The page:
A literary work in the real sense is a reflection of the time and situations it is written in. Somewhere, it is the responsibility of the creator to give an unbiased and non-judgemental viewpoint so that readers can use their discretion and ponder upon the ideas highlighted by him. Tirtho’s work, “Cityscape,” is one of the few books that depict city life and inhabitants’ lifestyle. The work has a record of the perspectives from the eyes of an observer who has specific intent of critiquing and speaking the truth in its starkest form.
The usage of minimal colors and images on the cover of the book and the simplicity in writing the title introduces the readers to the world of the poet, where what he sees is merely in shades of black and white. There is no grey area for him, and he does not mince from speaking what he has in mind. There is the presence of skyscrapers, the valid symbols of city life, and the shallow nature of human beings altogether. The cover does the primary job of clearing it to the readers that the world they are going to enter, which presents not just the realities of life but also the truth about human beings themselves.
The titles that Tirtho chooses for his poems are particular, crisp, and compact. He somewhere seems to bear the Baconian influence in his specificity and pragmaticism. This style of writing is rare to be found in present-day Indian writing and something that only writers who can think out of the box can speak of. From the first poem, “Urban Truth,” Tirtho’s intention becomes crystal clear to the readers, unveiling the untold truths which, paradoxically, everyone knows yet would refuse to admit. As he writes more and more poems, there is ample display of his criticism and critique of human beings and the lives they lead.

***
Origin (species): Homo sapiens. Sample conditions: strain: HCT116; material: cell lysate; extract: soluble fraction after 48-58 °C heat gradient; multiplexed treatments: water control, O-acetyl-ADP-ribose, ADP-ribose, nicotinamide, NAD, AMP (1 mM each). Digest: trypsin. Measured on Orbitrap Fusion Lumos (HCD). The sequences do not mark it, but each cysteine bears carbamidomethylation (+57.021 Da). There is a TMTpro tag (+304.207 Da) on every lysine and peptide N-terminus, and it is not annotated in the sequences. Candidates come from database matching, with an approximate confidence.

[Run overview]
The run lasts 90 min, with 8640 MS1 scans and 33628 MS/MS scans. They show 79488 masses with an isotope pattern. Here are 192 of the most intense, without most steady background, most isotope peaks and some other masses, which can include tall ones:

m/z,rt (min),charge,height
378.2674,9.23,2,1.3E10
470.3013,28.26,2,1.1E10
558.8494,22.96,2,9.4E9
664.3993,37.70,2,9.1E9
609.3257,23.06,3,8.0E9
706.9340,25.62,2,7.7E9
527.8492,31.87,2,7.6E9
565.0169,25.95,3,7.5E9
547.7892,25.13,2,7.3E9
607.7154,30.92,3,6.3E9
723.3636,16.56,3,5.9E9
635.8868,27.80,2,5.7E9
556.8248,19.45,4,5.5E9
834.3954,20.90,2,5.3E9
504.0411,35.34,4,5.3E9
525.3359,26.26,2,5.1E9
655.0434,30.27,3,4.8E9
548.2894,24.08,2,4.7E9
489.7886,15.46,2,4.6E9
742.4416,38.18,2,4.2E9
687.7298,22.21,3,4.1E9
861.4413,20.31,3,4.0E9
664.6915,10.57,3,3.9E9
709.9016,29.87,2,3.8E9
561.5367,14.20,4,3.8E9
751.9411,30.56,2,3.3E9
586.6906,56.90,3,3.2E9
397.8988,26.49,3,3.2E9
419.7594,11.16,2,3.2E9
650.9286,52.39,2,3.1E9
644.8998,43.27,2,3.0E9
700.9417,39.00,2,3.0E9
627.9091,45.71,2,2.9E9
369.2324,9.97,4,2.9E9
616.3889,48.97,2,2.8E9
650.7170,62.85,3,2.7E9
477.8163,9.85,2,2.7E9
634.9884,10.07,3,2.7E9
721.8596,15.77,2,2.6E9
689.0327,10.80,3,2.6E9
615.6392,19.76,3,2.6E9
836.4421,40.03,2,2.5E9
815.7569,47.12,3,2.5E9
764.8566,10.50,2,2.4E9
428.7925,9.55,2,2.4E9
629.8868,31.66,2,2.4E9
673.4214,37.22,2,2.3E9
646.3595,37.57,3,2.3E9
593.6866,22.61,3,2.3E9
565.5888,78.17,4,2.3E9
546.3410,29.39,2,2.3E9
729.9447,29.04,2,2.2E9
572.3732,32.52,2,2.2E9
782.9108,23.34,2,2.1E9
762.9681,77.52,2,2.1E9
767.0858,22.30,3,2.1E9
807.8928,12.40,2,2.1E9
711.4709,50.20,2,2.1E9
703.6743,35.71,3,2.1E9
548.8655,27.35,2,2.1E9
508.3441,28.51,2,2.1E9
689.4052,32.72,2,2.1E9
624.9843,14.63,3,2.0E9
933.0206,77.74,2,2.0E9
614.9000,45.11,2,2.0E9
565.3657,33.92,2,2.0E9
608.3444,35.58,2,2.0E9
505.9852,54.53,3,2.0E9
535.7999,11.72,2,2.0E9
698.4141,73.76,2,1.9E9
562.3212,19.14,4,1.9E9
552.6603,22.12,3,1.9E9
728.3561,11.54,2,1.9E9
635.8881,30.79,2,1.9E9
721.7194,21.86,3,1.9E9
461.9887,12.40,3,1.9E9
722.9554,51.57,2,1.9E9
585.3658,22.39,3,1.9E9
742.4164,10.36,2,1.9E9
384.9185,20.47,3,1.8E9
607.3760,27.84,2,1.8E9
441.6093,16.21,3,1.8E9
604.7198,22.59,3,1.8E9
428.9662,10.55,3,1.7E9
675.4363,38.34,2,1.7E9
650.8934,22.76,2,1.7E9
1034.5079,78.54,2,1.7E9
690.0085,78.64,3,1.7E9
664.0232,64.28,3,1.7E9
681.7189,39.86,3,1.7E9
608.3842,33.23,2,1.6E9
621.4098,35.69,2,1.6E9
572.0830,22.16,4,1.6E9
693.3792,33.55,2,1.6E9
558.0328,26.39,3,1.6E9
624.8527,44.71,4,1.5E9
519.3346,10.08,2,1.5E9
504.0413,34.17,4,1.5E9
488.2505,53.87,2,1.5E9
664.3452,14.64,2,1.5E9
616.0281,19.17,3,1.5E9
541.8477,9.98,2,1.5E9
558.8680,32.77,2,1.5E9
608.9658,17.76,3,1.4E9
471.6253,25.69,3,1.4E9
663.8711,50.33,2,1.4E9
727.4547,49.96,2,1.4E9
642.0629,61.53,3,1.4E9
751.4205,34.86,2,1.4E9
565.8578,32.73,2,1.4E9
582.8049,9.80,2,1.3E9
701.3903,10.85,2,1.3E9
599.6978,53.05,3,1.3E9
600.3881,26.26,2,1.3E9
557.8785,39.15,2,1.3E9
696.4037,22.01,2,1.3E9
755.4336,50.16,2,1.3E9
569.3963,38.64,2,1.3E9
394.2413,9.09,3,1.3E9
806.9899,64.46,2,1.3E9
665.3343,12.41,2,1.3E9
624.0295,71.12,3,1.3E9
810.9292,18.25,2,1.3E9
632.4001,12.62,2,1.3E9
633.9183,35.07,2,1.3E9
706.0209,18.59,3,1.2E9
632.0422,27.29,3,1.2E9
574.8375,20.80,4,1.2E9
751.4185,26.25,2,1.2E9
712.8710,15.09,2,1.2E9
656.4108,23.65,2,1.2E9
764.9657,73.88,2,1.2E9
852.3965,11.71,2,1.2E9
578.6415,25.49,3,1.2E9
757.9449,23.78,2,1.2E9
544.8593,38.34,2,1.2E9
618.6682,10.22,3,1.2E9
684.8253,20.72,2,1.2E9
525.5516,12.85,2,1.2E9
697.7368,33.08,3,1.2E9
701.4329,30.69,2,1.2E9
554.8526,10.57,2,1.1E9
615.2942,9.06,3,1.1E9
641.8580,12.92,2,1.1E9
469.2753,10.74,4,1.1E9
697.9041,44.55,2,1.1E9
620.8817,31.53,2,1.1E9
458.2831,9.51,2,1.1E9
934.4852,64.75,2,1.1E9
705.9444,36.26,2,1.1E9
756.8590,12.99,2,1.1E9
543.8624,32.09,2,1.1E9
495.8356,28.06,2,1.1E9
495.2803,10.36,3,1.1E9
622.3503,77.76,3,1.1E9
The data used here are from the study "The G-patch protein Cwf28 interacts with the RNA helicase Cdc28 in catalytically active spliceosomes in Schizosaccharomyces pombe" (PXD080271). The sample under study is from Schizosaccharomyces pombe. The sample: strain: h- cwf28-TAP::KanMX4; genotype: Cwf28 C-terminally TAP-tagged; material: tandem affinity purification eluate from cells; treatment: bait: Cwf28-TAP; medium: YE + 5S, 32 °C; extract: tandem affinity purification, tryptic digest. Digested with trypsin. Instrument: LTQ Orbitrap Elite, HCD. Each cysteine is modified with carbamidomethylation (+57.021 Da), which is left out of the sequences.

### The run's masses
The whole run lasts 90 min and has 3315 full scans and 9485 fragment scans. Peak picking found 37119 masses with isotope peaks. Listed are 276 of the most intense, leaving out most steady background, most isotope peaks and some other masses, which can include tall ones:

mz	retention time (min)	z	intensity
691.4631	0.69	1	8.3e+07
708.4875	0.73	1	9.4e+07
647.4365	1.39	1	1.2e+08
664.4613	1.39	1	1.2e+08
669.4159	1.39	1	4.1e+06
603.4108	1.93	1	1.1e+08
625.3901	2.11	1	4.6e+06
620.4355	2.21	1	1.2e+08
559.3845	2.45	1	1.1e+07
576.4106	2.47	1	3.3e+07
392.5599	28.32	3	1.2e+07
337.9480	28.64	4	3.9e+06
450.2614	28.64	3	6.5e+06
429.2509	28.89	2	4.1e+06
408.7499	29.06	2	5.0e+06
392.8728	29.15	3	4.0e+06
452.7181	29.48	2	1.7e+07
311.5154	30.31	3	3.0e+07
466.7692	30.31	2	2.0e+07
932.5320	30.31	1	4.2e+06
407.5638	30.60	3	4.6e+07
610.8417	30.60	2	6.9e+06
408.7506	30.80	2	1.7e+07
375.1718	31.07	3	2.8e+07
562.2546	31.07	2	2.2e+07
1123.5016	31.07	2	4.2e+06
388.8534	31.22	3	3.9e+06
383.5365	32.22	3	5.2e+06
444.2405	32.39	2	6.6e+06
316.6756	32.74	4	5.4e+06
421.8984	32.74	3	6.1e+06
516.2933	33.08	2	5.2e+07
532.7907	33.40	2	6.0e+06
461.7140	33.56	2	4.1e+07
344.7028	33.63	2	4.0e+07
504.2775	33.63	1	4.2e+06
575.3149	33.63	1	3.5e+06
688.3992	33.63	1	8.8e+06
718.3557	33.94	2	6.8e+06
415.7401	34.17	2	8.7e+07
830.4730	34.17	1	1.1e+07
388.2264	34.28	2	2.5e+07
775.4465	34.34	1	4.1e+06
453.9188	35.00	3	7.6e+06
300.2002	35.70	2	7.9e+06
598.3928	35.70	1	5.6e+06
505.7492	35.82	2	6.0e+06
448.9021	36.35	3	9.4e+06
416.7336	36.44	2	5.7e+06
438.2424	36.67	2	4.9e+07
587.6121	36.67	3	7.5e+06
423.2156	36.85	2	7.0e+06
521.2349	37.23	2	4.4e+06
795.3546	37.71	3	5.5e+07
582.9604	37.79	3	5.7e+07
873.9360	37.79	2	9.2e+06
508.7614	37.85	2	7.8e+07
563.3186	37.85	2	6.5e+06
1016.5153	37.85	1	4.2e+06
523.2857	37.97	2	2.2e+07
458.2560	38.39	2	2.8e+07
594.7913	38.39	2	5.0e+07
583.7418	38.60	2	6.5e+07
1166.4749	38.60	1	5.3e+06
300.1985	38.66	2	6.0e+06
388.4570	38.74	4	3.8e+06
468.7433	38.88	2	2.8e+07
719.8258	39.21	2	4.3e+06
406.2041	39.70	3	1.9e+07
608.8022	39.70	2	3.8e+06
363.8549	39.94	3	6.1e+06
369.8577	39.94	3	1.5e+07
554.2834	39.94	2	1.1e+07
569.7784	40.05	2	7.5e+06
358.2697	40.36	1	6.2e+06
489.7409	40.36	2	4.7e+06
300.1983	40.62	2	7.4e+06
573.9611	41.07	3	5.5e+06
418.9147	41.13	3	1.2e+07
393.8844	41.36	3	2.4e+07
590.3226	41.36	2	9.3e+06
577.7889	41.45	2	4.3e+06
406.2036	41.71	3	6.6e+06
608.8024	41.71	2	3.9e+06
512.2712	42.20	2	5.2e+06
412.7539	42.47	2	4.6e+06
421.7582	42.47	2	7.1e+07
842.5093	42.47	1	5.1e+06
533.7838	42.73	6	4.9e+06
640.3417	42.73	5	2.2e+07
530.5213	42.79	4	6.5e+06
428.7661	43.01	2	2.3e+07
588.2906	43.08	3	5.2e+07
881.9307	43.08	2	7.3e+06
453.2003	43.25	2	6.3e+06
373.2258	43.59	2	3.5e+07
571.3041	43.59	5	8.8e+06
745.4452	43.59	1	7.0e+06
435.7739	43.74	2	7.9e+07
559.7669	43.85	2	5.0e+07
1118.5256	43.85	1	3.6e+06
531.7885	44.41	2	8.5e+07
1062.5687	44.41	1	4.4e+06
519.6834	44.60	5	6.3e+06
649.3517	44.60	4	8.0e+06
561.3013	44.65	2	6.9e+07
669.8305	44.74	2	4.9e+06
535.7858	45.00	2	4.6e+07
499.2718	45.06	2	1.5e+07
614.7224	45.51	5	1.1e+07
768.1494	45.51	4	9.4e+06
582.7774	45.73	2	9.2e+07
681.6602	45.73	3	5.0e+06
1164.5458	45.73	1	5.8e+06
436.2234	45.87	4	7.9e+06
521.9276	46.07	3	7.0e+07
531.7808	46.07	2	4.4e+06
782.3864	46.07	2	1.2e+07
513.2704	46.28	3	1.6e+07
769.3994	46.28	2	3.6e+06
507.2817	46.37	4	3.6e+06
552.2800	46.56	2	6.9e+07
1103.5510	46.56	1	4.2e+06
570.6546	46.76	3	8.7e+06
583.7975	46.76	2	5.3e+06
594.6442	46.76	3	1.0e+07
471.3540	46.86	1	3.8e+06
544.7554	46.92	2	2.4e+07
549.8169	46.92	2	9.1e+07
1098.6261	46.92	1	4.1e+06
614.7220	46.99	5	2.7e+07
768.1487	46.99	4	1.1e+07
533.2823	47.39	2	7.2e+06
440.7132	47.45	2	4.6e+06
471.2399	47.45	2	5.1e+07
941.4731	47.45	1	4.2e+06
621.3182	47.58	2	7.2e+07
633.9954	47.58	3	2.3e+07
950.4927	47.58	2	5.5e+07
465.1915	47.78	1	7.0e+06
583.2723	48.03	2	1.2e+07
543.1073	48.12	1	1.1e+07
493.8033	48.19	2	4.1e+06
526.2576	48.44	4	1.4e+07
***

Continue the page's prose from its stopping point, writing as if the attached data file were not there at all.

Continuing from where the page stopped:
Most of the time, Tirtho takes the garb of sarcasm to make his arguments hit harder than they would otherwise. This style reminds the readers of Jonathan Swift, although his work was in the prose form. A mindful and insightful reader is bound to get interested in Tirtho’s work from the beginning and would quickly turn the pages to read more of what the author has to say. His media background and eye for observation bear a powerful influence on both his style of writing and the manner in which he handles the subjects of his poetry.
Poems like “Virtual World,” “Terror Goes Viral,” “Sabotage,” “Give Gods A break,” “Joke,” “Post-Win,” “In A Redlight Zone,” and many others are sharp and hard-hitting in nature. Due to their sharpness and extremism, the content may not be welcomed by all readers. Other terse poems like “Pram Fever,” “Pickpocket,” “Carbon Tale,” “Blessings,” “Terror Goes Viral,” “Acid of Distrust,” “Chain of Distrust,” “Torrent of Technology,” “Scavengers,” “Credit” and so many more are all about the hard-hitting realities of life which only a mature mind can read, decipher and understand. The poems are very crisp, and the author conveys maximum thoughts with the usage of least words, yet every word makes absolute sense.
If there was a lost generation after the world wars, there would be a lost generation after the technological boom, too and, Tirtho’s work will be the spearhead of that movement. The nature of “Cityscape” is not something which will appeal to every reader. The readers who want to read about the harsh realities of themselves in an unornamented and straightforward manner can read the book. But readers who bear the influence of romantic writers or who are far away from the Swiftian style of giving their cynicism words would not find this work of their interest. Charles Dickens and William Blake wrote about the aspects and people of their time who were unseen yet seen and not the ones who would be a preferred subject of their writings. The same flavor can be found in Tirtho’s “Cityscape,” which features subjects of his time which may never find mention in any writer’s writings otherwise. This restricts the reading audience to only mature and readers with a broad mind, which adds to the text’s aesthetic appeal.